Impact of Myanmar’s Violent Chaos on India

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October 28, 2022

Why in news?

Foreign ministers from member countries of the Association of Southeast Asian Nations (ASEAN) have planned a meeting to discuss on Myanmar crisis, months after agreeing a peace plan with its military rulers.

How did the power siege happened in Myanmar?

  • The military had a tight grip on Myanmar as the constitution guarantees it a quarter of all seats in parliament and control of its most powerful ministries.
  • In the last general election, military-backed party (USDP) performed poorly whereas the National League for Democracy (NLD) did even better than in 2015.
  • This created tensions between the armed forces and the government.
  • The opposition raised allegations of widespread fraud in the election which was not backed by the electoral commission.
  • Later, Myanmar's military seized power after detaining Aung San Suu Kyi and other democratically elected leaders.


What about the follow up of the power siege?

  • The junta has unleashed a reign of terror claiming thousands of lives.
  • In cities, protests turned into armed fighting between pro-democracy protesters and security personnel, while in the jungles, anti-junta groups joined hands with rebels for military training.
  • The situation was so grave that the UN Special Envoy warned that Myanmar had descended into a civil war.
  • Twenty months on, the junta has not been able to establish full control over the country.
  • Many of Myanmar’s ethnic armed organisations have joined armed civilian groups called People’s Defence Force (PDF), which are allied to the self-declared National Unity Government (NUG) in exile.
  • In Rakhine State, the military is fighting the Arakkan Army, with the violence sometimes spilling over to Bangladesh.
  • Aung San Suu Kyi, who was jailed after the coup, has been convicted in multiple cases and sentenced to 20 years.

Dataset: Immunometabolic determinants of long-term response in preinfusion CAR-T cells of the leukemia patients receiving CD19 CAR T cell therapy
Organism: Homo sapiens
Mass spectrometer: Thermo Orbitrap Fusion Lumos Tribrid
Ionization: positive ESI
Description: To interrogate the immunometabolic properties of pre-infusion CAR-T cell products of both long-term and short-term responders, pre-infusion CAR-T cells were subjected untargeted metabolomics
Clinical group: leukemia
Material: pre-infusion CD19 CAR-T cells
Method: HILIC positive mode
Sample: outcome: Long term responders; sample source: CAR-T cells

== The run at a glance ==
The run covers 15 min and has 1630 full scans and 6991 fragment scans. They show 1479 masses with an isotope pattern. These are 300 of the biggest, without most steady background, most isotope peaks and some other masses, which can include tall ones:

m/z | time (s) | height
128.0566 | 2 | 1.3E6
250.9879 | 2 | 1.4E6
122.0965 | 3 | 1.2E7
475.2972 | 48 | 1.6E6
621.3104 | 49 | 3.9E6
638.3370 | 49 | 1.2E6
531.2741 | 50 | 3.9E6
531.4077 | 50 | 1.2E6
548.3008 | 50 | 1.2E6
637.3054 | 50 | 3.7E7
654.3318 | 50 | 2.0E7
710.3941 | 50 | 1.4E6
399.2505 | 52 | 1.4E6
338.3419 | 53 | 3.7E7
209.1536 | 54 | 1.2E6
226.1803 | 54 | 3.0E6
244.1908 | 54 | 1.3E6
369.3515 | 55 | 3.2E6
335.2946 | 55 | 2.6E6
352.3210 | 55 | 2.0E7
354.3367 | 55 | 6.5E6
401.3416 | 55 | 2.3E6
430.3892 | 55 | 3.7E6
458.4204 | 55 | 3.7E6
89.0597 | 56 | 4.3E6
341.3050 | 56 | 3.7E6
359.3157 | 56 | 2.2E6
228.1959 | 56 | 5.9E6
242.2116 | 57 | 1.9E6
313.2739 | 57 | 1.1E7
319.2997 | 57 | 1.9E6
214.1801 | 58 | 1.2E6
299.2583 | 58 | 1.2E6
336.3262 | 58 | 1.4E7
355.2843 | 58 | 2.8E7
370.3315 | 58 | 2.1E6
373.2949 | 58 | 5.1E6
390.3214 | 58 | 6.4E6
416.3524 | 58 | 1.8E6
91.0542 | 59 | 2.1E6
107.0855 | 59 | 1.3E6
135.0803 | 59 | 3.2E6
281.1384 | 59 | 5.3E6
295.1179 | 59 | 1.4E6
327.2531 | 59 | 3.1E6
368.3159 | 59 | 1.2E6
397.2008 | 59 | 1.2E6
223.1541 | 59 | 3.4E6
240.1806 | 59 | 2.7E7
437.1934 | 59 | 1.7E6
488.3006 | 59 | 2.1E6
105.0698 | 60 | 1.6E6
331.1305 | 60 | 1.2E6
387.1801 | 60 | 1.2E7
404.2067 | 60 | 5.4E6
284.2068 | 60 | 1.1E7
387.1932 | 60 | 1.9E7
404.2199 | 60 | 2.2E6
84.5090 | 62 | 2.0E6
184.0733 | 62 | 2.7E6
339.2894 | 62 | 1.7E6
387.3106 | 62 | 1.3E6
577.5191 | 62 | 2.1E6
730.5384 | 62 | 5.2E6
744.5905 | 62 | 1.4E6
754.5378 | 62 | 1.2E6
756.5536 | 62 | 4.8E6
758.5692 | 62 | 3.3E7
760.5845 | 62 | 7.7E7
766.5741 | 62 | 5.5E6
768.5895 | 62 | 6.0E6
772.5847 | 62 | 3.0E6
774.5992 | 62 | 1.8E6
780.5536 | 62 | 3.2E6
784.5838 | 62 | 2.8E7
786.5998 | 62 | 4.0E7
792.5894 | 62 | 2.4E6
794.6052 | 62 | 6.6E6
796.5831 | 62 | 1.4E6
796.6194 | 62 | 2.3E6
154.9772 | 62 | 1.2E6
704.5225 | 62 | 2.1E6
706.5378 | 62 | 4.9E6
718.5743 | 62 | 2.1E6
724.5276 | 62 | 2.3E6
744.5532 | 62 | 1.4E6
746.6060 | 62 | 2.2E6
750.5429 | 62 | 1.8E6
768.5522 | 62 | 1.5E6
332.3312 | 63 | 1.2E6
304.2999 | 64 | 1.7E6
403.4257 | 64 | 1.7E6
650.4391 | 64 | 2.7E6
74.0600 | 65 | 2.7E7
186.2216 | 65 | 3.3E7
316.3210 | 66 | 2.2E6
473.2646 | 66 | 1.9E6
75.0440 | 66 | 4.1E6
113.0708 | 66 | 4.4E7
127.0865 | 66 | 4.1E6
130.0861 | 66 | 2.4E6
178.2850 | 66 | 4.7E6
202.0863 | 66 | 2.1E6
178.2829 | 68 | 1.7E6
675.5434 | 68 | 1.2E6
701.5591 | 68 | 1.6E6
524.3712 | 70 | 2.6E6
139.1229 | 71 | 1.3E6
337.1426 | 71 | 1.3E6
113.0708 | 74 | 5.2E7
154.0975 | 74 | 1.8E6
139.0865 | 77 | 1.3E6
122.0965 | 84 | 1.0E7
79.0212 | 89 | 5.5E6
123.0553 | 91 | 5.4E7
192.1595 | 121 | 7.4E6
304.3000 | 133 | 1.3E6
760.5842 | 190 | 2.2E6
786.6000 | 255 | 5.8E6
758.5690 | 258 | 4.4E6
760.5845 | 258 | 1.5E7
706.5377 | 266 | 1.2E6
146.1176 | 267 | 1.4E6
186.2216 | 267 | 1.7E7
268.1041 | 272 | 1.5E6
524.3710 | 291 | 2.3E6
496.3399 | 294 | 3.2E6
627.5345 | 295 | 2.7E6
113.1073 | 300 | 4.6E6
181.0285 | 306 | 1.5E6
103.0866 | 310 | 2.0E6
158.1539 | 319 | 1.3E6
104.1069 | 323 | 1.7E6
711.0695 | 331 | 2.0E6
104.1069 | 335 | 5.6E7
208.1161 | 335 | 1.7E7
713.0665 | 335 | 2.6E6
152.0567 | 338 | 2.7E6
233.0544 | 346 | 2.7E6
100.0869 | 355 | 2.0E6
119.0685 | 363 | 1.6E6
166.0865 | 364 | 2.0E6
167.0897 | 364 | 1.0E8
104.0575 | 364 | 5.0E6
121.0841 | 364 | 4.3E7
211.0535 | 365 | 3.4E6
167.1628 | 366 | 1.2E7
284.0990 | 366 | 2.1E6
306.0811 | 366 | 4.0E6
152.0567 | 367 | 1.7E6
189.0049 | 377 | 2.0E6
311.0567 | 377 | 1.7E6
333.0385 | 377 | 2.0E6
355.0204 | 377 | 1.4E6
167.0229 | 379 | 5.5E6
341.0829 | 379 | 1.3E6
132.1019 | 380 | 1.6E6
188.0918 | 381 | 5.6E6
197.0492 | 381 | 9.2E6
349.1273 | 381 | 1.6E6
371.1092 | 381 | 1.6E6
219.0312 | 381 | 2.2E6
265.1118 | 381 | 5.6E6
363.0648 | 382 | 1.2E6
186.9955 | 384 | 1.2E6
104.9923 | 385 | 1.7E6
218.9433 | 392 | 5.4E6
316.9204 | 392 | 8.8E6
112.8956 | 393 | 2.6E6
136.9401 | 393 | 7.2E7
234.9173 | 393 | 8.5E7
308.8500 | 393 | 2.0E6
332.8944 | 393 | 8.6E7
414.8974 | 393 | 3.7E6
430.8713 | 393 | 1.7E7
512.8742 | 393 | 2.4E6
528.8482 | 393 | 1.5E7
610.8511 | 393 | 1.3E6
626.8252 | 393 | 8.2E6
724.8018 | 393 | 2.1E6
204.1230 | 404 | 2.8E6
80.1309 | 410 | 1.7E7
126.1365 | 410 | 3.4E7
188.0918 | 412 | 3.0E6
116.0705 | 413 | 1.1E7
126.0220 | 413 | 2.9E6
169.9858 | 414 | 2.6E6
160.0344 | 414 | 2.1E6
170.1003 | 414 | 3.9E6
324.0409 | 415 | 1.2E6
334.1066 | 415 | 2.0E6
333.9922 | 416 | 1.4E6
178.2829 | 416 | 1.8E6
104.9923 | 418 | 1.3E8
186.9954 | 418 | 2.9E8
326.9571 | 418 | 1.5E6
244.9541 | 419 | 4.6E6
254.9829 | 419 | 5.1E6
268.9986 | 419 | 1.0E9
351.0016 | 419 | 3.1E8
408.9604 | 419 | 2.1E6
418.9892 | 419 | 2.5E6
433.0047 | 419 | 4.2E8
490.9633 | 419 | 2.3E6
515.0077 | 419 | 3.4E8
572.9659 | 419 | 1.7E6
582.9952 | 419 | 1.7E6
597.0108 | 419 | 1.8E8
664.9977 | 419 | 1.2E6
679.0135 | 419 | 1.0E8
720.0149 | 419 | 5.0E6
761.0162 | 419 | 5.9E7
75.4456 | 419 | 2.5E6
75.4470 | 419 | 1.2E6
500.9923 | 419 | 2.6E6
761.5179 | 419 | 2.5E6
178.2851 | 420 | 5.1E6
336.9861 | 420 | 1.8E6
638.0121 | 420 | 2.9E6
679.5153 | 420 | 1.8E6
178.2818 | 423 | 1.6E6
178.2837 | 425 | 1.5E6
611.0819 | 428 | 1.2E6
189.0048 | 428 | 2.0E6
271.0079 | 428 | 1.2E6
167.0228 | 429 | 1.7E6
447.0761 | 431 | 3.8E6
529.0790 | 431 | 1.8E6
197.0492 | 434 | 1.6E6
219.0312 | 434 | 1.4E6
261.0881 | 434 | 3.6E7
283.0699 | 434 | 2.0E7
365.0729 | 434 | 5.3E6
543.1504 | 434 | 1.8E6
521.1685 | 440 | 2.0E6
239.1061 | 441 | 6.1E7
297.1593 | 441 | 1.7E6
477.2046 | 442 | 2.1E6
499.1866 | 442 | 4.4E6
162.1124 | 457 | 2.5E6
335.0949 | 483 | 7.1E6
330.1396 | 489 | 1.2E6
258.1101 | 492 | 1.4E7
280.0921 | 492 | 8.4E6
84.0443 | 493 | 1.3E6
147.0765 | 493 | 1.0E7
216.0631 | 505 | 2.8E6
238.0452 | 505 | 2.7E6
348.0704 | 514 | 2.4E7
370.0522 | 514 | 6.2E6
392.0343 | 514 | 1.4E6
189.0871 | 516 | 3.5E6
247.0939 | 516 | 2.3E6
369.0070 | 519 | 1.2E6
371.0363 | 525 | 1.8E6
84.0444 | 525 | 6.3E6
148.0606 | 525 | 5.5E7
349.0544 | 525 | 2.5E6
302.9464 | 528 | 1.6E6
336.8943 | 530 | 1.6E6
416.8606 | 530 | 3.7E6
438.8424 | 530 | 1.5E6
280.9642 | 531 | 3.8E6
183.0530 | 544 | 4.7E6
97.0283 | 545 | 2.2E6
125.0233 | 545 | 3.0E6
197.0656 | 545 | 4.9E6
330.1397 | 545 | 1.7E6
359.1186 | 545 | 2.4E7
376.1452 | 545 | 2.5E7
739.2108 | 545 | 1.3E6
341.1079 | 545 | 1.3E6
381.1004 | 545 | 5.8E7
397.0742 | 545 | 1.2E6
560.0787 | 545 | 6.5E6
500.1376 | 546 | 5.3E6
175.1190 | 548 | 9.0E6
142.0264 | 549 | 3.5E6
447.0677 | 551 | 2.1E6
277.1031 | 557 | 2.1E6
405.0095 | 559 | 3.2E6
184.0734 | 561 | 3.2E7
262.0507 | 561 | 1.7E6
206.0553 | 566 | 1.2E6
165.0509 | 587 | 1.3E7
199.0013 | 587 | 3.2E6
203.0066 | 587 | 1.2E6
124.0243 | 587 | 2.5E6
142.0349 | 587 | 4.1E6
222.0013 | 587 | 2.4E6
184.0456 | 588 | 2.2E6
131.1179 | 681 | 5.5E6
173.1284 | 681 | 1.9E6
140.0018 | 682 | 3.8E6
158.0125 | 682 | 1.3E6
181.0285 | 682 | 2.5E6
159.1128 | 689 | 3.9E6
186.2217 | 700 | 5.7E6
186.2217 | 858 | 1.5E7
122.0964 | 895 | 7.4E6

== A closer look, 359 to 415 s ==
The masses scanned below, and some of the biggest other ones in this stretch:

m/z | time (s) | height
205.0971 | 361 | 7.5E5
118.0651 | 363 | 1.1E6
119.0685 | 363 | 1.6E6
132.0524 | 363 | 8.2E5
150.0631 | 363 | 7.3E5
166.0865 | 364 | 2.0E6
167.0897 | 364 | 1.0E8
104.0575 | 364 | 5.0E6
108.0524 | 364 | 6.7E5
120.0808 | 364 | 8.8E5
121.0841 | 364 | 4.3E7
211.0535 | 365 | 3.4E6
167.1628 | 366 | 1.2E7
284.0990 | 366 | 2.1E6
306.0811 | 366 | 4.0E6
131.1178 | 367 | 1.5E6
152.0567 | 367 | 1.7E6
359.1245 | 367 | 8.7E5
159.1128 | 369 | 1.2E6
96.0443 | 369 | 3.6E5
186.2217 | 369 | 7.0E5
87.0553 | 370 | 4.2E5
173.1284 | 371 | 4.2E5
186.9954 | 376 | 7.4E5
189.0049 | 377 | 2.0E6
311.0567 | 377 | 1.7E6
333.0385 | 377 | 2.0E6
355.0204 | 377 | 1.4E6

What is the effect on India?

  • India-Myanmar - India has a 1,643 km border with Myanmar stretching from the India-Myanmar-China trijunction in Arunachal Pradesh to the India-Myanmar-Bangladesh trijunction in Mizoram.
  • Border regulations have been formulated keeping in view the ethnic and family ties across the international boundary.
  • Under a Free Movement Regime (FMR), citizens of the two countries living within 16 km on their sides of the border can cross over with a permit and stay up to 2 weeks at a time.
  • Fallout in India - India has walked a fine line between expressing concern at the interruption of democracy and engaging with the junta to protect its vital interests.
  • Security - New Delhi’s justification for engaging with the Myanmar military is that it ensures the security of India’s Northeast by persuading the generals to deny safe havens to insurgent groups.
  • Refugee influx - For India, the main concern is the influx of refugees into Mizoram, which is straining the state’s resources.
  • Effect on Indian projects - The coup and resultant unrest have arrested Indian projects in Myanmar, such as the trilateral highway to Thailand and the Kaladan waterway project.
  • These projects were already well behind their deadlines and their completion looks farther away now.

India is not a signatory to the 1951 United Nations Refugee Convention or its 1962 Protocol and does not have a domestic policy on refugees.

What is the role of ASEAN in this aspect?

  • ASEAN’s peace effort is the only official diplomatic process in play, but the junta is unwilling to implement a so-called “five-point consensus” that it agreed to with ASEAN in 2021.
  • The agreement includes
    • An immediate end to violence in the country
    • Dialogue among all parties
    • Appointment of a special envoy
    • Humanitarian assistance by ASEAN
    • Special envoy’s visit to Myanmar to meet with all parties
  • The United Nations has backed the ASEAN plan, but there is a suspicion that the generals are buying time to consolidate power and crush opponents before a 2023 election.

How has the junta responded?

  • The military government has accused critical ASEAN members of meddling and warned them not to engage with the NUG.
  • It has accused its opponents of trying to sabotage the ASEAN plan and has justified military offensives as necessary to secure the country and enable political talks.
  • Instead of advocating for the five-point ASEAN plan, the generals have been pushing a five-step roadmap of their own towards a new election, with few similarities.

What approaches might ASEAN take?

  • Suspending Myanmar as an ASEAN member would be extremely unlikely, as would any trade sanctions
  • The junta has demonstrated it will not respond to threats.
  • Modifying the plan could be interpreted as concessions to the military.
  • ASEAN has so far opted to bar the generals from key summits and invited non-political representatives instead, which the junta has declined.



  1. The Indian Express│The violent chaos in Myanmar
  2. The Indian Express│ASEAN holding a special meeting on Myanmar
  3. Human Rights Watch│ASEAN’s Failed ‘5-Point Consensus’


Quick facts


  • The Association of Southeast Asian Nations (ASEAN) was established in 1967 in Bangkok, Thailand.
  • It came in with the signing of the ASEAN Declaration (Bangkok Declaration) by the founding members: Indonesia, Malaysia, Philippines, Singapore and Thailand.
  • Brunei Darussalam, Vietnam, Lao PDR, Myanmar and Cambodia joined in the course of time.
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